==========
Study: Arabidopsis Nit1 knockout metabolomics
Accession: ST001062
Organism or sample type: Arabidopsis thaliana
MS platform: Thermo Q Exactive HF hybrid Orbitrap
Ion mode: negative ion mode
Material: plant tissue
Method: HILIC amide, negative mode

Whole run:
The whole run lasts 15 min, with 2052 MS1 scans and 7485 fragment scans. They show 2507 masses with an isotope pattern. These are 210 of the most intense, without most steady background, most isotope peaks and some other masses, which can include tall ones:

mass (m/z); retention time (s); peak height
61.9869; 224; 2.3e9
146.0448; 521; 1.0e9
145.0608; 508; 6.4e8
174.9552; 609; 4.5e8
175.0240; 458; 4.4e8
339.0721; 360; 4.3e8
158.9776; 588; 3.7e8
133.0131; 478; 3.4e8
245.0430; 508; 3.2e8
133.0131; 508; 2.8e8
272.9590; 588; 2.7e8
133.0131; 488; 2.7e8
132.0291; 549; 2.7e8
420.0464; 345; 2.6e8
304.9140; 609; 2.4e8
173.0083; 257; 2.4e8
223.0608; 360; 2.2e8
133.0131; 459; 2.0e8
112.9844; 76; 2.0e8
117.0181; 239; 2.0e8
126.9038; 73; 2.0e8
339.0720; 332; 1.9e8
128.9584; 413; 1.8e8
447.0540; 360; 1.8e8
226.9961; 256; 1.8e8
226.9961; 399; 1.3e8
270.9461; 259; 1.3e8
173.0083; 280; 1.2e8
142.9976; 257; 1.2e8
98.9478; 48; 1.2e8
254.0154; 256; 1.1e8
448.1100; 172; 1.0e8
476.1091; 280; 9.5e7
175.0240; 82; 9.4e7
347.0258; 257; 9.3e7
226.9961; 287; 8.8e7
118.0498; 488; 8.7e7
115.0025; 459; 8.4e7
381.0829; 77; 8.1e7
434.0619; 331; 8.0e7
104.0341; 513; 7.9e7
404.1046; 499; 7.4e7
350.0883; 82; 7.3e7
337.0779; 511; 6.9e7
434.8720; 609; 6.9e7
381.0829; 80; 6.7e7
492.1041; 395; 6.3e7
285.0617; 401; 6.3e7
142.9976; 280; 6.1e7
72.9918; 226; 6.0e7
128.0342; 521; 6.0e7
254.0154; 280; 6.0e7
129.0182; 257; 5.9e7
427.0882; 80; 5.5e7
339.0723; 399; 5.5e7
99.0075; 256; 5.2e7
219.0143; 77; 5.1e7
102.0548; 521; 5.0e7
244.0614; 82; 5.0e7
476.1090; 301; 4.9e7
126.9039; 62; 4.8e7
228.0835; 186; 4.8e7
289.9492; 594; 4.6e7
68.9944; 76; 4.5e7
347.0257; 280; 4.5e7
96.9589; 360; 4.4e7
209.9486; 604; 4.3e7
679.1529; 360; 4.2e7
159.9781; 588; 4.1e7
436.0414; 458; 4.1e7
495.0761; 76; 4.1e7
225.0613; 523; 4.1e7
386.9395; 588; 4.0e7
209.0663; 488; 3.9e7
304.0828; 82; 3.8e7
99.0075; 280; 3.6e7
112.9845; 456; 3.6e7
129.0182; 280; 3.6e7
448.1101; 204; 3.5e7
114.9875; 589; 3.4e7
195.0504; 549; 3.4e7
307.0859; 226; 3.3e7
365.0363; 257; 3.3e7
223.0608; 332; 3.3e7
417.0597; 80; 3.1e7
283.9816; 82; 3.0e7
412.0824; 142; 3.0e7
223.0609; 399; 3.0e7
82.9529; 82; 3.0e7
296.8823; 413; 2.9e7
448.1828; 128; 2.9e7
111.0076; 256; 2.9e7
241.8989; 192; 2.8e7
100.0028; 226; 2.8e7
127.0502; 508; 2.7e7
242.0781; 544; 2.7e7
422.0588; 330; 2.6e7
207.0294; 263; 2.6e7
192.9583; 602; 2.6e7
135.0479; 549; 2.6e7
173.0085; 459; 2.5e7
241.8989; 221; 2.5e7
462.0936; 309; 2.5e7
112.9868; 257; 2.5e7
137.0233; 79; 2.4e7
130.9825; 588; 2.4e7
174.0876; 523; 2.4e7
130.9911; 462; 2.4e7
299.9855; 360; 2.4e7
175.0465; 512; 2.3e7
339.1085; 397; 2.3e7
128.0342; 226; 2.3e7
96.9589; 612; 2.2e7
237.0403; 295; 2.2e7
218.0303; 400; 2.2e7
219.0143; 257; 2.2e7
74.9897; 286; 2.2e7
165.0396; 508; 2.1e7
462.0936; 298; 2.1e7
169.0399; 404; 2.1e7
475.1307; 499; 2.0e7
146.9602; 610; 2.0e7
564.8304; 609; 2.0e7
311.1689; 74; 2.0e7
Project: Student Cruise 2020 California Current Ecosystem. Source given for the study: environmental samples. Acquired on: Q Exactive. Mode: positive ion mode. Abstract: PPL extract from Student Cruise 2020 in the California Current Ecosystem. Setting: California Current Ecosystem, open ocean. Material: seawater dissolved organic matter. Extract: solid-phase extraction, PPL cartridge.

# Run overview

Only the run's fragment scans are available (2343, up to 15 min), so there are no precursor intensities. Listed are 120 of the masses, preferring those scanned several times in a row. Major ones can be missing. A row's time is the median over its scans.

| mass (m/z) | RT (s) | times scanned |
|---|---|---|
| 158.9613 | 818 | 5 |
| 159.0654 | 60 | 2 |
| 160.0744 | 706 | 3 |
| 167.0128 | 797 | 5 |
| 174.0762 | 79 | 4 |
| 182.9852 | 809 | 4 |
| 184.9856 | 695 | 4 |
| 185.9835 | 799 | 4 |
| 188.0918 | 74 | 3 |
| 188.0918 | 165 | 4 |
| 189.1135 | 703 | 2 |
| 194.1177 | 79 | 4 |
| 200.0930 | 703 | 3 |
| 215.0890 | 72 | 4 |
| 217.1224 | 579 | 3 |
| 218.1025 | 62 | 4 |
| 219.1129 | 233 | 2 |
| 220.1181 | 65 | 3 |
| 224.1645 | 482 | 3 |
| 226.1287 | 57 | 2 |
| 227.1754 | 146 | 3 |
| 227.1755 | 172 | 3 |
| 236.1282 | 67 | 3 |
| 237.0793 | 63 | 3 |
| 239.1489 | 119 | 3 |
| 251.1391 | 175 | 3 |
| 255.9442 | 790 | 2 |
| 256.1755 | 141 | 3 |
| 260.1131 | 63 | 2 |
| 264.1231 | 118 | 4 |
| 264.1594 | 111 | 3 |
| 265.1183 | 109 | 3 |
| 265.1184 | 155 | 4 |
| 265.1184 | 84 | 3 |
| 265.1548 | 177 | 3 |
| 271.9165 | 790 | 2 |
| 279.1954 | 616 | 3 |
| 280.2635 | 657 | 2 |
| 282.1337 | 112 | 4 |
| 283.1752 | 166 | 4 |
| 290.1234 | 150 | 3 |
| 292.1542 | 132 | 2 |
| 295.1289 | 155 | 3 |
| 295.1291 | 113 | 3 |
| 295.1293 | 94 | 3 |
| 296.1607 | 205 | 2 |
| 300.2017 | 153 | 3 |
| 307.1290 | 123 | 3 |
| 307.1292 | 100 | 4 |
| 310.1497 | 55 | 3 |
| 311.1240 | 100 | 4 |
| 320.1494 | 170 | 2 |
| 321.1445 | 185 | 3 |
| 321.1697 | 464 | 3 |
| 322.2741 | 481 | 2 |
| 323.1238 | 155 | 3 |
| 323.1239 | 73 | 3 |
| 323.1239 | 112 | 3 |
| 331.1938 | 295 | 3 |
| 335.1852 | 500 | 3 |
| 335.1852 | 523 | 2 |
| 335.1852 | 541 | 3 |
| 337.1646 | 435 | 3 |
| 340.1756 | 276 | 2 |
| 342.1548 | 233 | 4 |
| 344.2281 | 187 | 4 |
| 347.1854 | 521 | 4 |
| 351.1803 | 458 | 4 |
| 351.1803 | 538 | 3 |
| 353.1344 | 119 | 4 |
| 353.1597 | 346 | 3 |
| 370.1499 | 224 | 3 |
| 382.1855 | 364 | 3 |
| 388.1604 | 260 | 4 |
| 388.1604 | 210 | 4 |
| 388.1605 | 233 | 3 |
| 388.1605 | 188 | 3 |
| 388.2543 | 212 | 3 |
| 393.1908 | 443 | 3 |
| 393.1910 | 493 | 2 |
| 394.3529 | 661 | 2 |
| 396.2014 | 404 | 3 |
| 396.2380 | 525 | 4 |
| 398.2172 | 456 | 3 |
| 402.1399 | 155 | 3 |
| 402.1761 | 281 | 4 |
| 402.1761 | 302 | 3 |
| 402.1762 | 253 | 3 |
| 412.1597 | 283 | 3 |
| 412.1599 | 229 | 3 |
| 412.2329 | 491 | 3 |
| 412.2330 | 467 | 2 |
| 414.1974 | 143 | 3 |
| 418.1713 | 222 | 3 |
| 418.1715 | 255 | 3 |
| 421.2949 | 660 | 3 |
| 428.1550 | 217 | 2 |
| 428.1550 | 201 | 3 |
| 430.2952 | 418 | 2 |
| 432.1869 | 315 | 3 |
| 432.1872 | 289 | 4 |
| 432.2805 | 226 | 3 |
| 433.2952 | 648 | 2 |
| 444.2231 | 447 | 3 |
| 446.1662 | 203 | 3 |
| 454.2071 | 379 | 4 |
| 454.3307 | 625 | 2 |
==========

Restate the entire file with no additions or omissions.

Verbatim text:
Study: Arabidopsis Nit1 knockout metabolomics
Accession: ST001062
Organism or sample type: Arabidopsis thaliana
MS platform: Thermo Q Exactive HF hybrid Orbitrap
Ion mode: negative ion mode
Material: plant tissue
Method: HILIC amide, negative mode

Whole run:
The whole run lasts 15 min, with 2052 MS1 scans and 7485 fragment scans. They show 2507 masses with an isotope pattern. These are 210 of the most intense, without most steady background, most isotope peaks and some other masses, which can include tall ones:

mass (m/z); retention time (s); peak height
61.9869; 224; 2.3e9
146.0448; 521; 1.0e9
145.0608; 508; 6.4e8
174.9552; 609; 4.5e8
175.0240; 458; 4.4e8
339.0721; 360; 4.3e8
158.9776; 588; 3.7e8
133.0131; 478; 3.4e8
245.0430; 508; 3.2e8
133.0131; 508; 2.8e8
272.9590; 588; 2.7e8
133.0131; 488; 2.7e8
132.0291; 549; 2.7e8
420.0464; 345; 2.6e8
304.9140; 609; 2.4e8
173.0083; 257; 2.4e8
223.0608; 360; 2.2e8
133.0131; 459; 2.0e8
112.9844; 76; 2.0e8
117.0181; 239; 2.0e8
126.9038; 73; 2.0e8
339.0720; 332; 1.9e8
128.9584; 413; 1.8e8
447.0540; 360; 1.8e8
226.9961; 256; 1.8e8
226.9961; 399; 1.3e8
270.9461; 259; 1.3e8
173.0083; 280; 1.2e8
142.9976; 257; 1.2e8
98.9478; 48; 1.2e8
254.0154; 256; 1.1e8
448.1100; 172; 1.0e8
476.1091; 280; 9.5e7
175.0240; 82; 9.4e7
347.0258; 257; 9.3e7
226.9961; 287; 8.8e7
118.0498; 488; 8.7e7
115.0025; 459; 8.4e7
381.0829; 77; 8.1e7
434.0619; 331; 8.0e7
104.0341; 513; 7.9e7
404.1046; 499; 7.4e7
350.0883; 82; 7.3e7
337.0779; 511; 6.9e7
434.8720; 609; 6.9e7
381.0829; 80; 6.7e7
492.1041; 395; 6.3e7
285.0617; 401; 6.3e7
142.9976; 280; 6.1e7
72.9918; 226; 6.0e7
128.0342; 521; 6.0e7
254.0154; 280; 6.0e7
129.0182; 257; 5.9e7
427.0882; 80; 5.5e7
339.0723; 399; 5.5e7
99.0075; 256; 5.2e7
219.0143; 77; 5.1e7
102.0548; 521; 5.0e7
244.0614; 82; 5.0e7
476.1090; 301; 4.9e7
126.9039; 62; 4.8e7
228.0835; 186; 4.8e7
289.9492; 594; 4.6e7
68.9944; 76; 4.5e7
347.0257; 280; 4.5e7
96.9589; 360; 4.4e7
209.9486; 604; 4.3e7
679.1529; 360; 4.2e7
159.9781; 588; 4.1e7
436.0414; 458; 4.1e7
495.0761; 76; 4.1e7
225.0613; 523; 4.1e7
386.9395; 588; 4.0e7
209.0663; 488; 3.9e7
304.0828; 82; 3.8e7
99.0075; 280; 3.6e7
112.9845; 456; 3.6e7
129.0182; 280; 3.6e7
448.1101; 204; 3.5e7
114.9875; 589; 3.4e7
195.0504; 549; 3.4e7
307.0859; 226; 3.3e7
365.0363; 257; 3.3e7
223.0608; 332; 3.3e7
417.0597; 80; 3.1e7
283.9816; 82; 3.0e7
412.0824; 142; 3.0e7
223.0609; 399; 3.0e7
82.9529; 82; 3.0e7
296.8823; 413; 2.9e7
448.1828; 128; 2.9e7
111.0076; 256; 2.9e7
241.8989; 192; 2.8e7
100.0028; 226; 2.8e7
127.0502; 508; 2.7e7
242.0781; 544; 2.7e7
422.0588; 330; 2.6e7
207.0294; 263; 2.6e7
192.9583; 602; 2.6e7
135.0479; 549; 2.6e7
173.0085; 459; 2.5e7
241.8989; 221; 2.5e7
462.0936; 309; 2.5e7
112.9868; 257; 2.5e7
137.0233; 79; 2.4e7
130.9825; 588; 2.4e7
174.0876; 523; 2.4e7
130.9911; 462; 2.4e7
299.9855; 360; 2.4e7
175.0465; 512; 2.3e7
339.1085; 397; 2.3e7
128.0342; 226; 2.3e7
96.9589; 612; 2.2e7
237.0403; 295; 2.2e7
218.0303; 400; 2.2e7
219.0143; 257; 2.2e7
74.9897; 286; 2.2e7
165.0396; 508; 2.1e7
462.0936; 298; 2.1e7
169.0399; 404; 2.1e7
475.1307; 499; 2.0e7
146.9602; 610; 2.0e7
564.8304; 609; 2.0e7
311.1689; 74; 2.0e7
Project: Student Cruise 2020 California Current Ecosystem. Source given for the study: environmental samples. Acquired on: Q Exactive. Mode: positive ion mode. Abstract: PPL extract from Student Cruise 2020 in the California Current Ecosystem. Setting: California Current Ecosystem, open ocean. Material: seawater dissolved organic matter. Extract: solid-phase extraction, PPL cartridge.

# Run overview

Only the run's fragment scans are available (2343, up to 15 min), so there are no precursor intensities. Listed are 120 of the masses, preferring those scanned several times in a row. Major ones can be missing. A row's time is the median over its scans.

| mass (m/z) | RT (s) | times scanned |
|---|---|---|
| 158.9613 | 818 | 5 |
| 159.0654 | 60 | 2 |
| 160.0744 | 706 | 3 |
| 167.0128 | 797 | 5 |
| 174.0762 | 79 | 4 |
| 182.9852 | 809 | 4 |
| 184.9856 | 695 | 4 |
| 185.9835 | 799 | 4 |
| 188.0918 | 74 | 3 |
| 188.0918 | 165 | 4 |
| 189.1135 | 703 | 2 |
| 194.1177 | 79 | 4 |
| 200.0930 | 703 | 3 |
| 215.0890 | 72 | 4 |
| 217.1224 | 579 | 3 |
| 218.1025 | 62 | 4 |
| 219.1129 | 233 | 2 |
| 220.1181 | 65 | 3 |
| 224.1645 | 482 | 3 |
| 226.1287 | 57 | 2 |
| 227.1754 | 146 | 3 |
| 227.1755 | 172 | 3 |
| 236.1282 | 67 | 3 |
| 237.0793 | 63 | 3 |
| 239.1489 | 119 | 3 |
| 251.1391 | 175 | 3 |
| 255.9442 | 790 | 2 |
| 256.1755 | 141 | 3 |
| 260.1131 | 63 | 2 |
| 264.1231 | 118 | 4 |
| 264.1594 | 111 | 3 |
| 265.1183 | 109 | 3 |
| 265.1184 | 155 | 4 |
| 265.1184 | 84 | 3 |
| 265.1548 | 177 | 3 |
| 271.9165 | 790 | 2 |
| 279.1954 | 616 | 3 |
| 280.2635 | 657 | 2 |
| 282.1337 | 112 | 4 |
| 283.1752 | 166 | 4 |
| 290.1234 | 150 | 3 |
| 292.1542 | 132 | 2 |
| 295.1289 | 155 | 3 |
| 295.1291 | 113 | 3 |
| 295.1293 | 94 | 3 |
| 296.1607 | 205 | 2 |
| 300.2017 | 153 | 3 |
| 307.1290 | 123 | 3 |
| 307.1292 | 100 | 4 |
| 310.1497 | 55 | 3 |
| 311.1240 | 100 | 4 |
| 320.1494 | 170 | 2 |
| 321.1445 | 185 | 3 |
| 321.1697 | 464 | 3 |
| 322.2741 | 481 | 2 |
| 323.1238 | 155 | 3 |
| 323.1239 | 73 | 3 |
| 323.1239 | 112 | 3 |
| 331.1938 | 295 | 3 |
| 335.1852 | 500 | 3 |
| 335.1852 | 523 | 2 |
| 335.1852 | 541 | 3 |
| 337.1646 | 435 | 3 |
| 340.1756 | 276 | 2 |
| 342.1548 | 233 | 4 |
| 344.2281 | 187 | 4 |
| 347.1854 | 521 | 4 |
| 351.1803 | 458 | 4 |
| 351.1803 | 538 | 3 |
| 353.1344 | 119 | 4 |
| 353.1597 | 346 | 3 |
| 370.1499 | 224 | 3 |
| 382.1855 | 364 | 3 |
| 388.1604 | 260 | 4 |
| 388.1604 | 210 | 4 |
| 388.1605 | 233 | 3 |
| 388.1605 | 188 | 3 |
| 388.2543 | 212 | 3 |
| 393.1908 | 443 | 3 |
| 393.1910 | 493 | 2 |
| 394.3529 | 661 | 2 |
| 396.2014 | 404 | 3 |
| 396.2380 | 525 | 4 |
| 398.2172 | 456 | 3 |
| 402.1399 | 155 | 3 |
| 402.1761 | 281 | 4 |
| 402.1761 | 302 | 3 |
| 402.1762 | 253 | 3 |
| 412.1597 | 283 | 3 |
| 412.1599 | 229 | 3 |
| 412.2329 | 491 | 3 |
| 412.2330 | 467 | 2 |
| 414.1974 | 143 | 3 |
| 418.1713 | 222 | 3 |
| 418.1715 | 255 | 3 |
| 421.2949 | 660 | 3 |
| 428.1550 | 217 | 2 |
| 428.1550 | 201 | 3 |
| 430.2952 | 418 | 2 |
| 432.1869 | 315 | 3 |
| 432.1872 | 289 | 4 |
| 432.2805 | 226 | 3 |
| 433.2952 | 648 | 2 |
| 444.2231 | 447 | 3 |
| 446.1662 | 203 | 3 |
| 454.2071 | 379 | 4 |
| 454.3307 | 625 | 2 |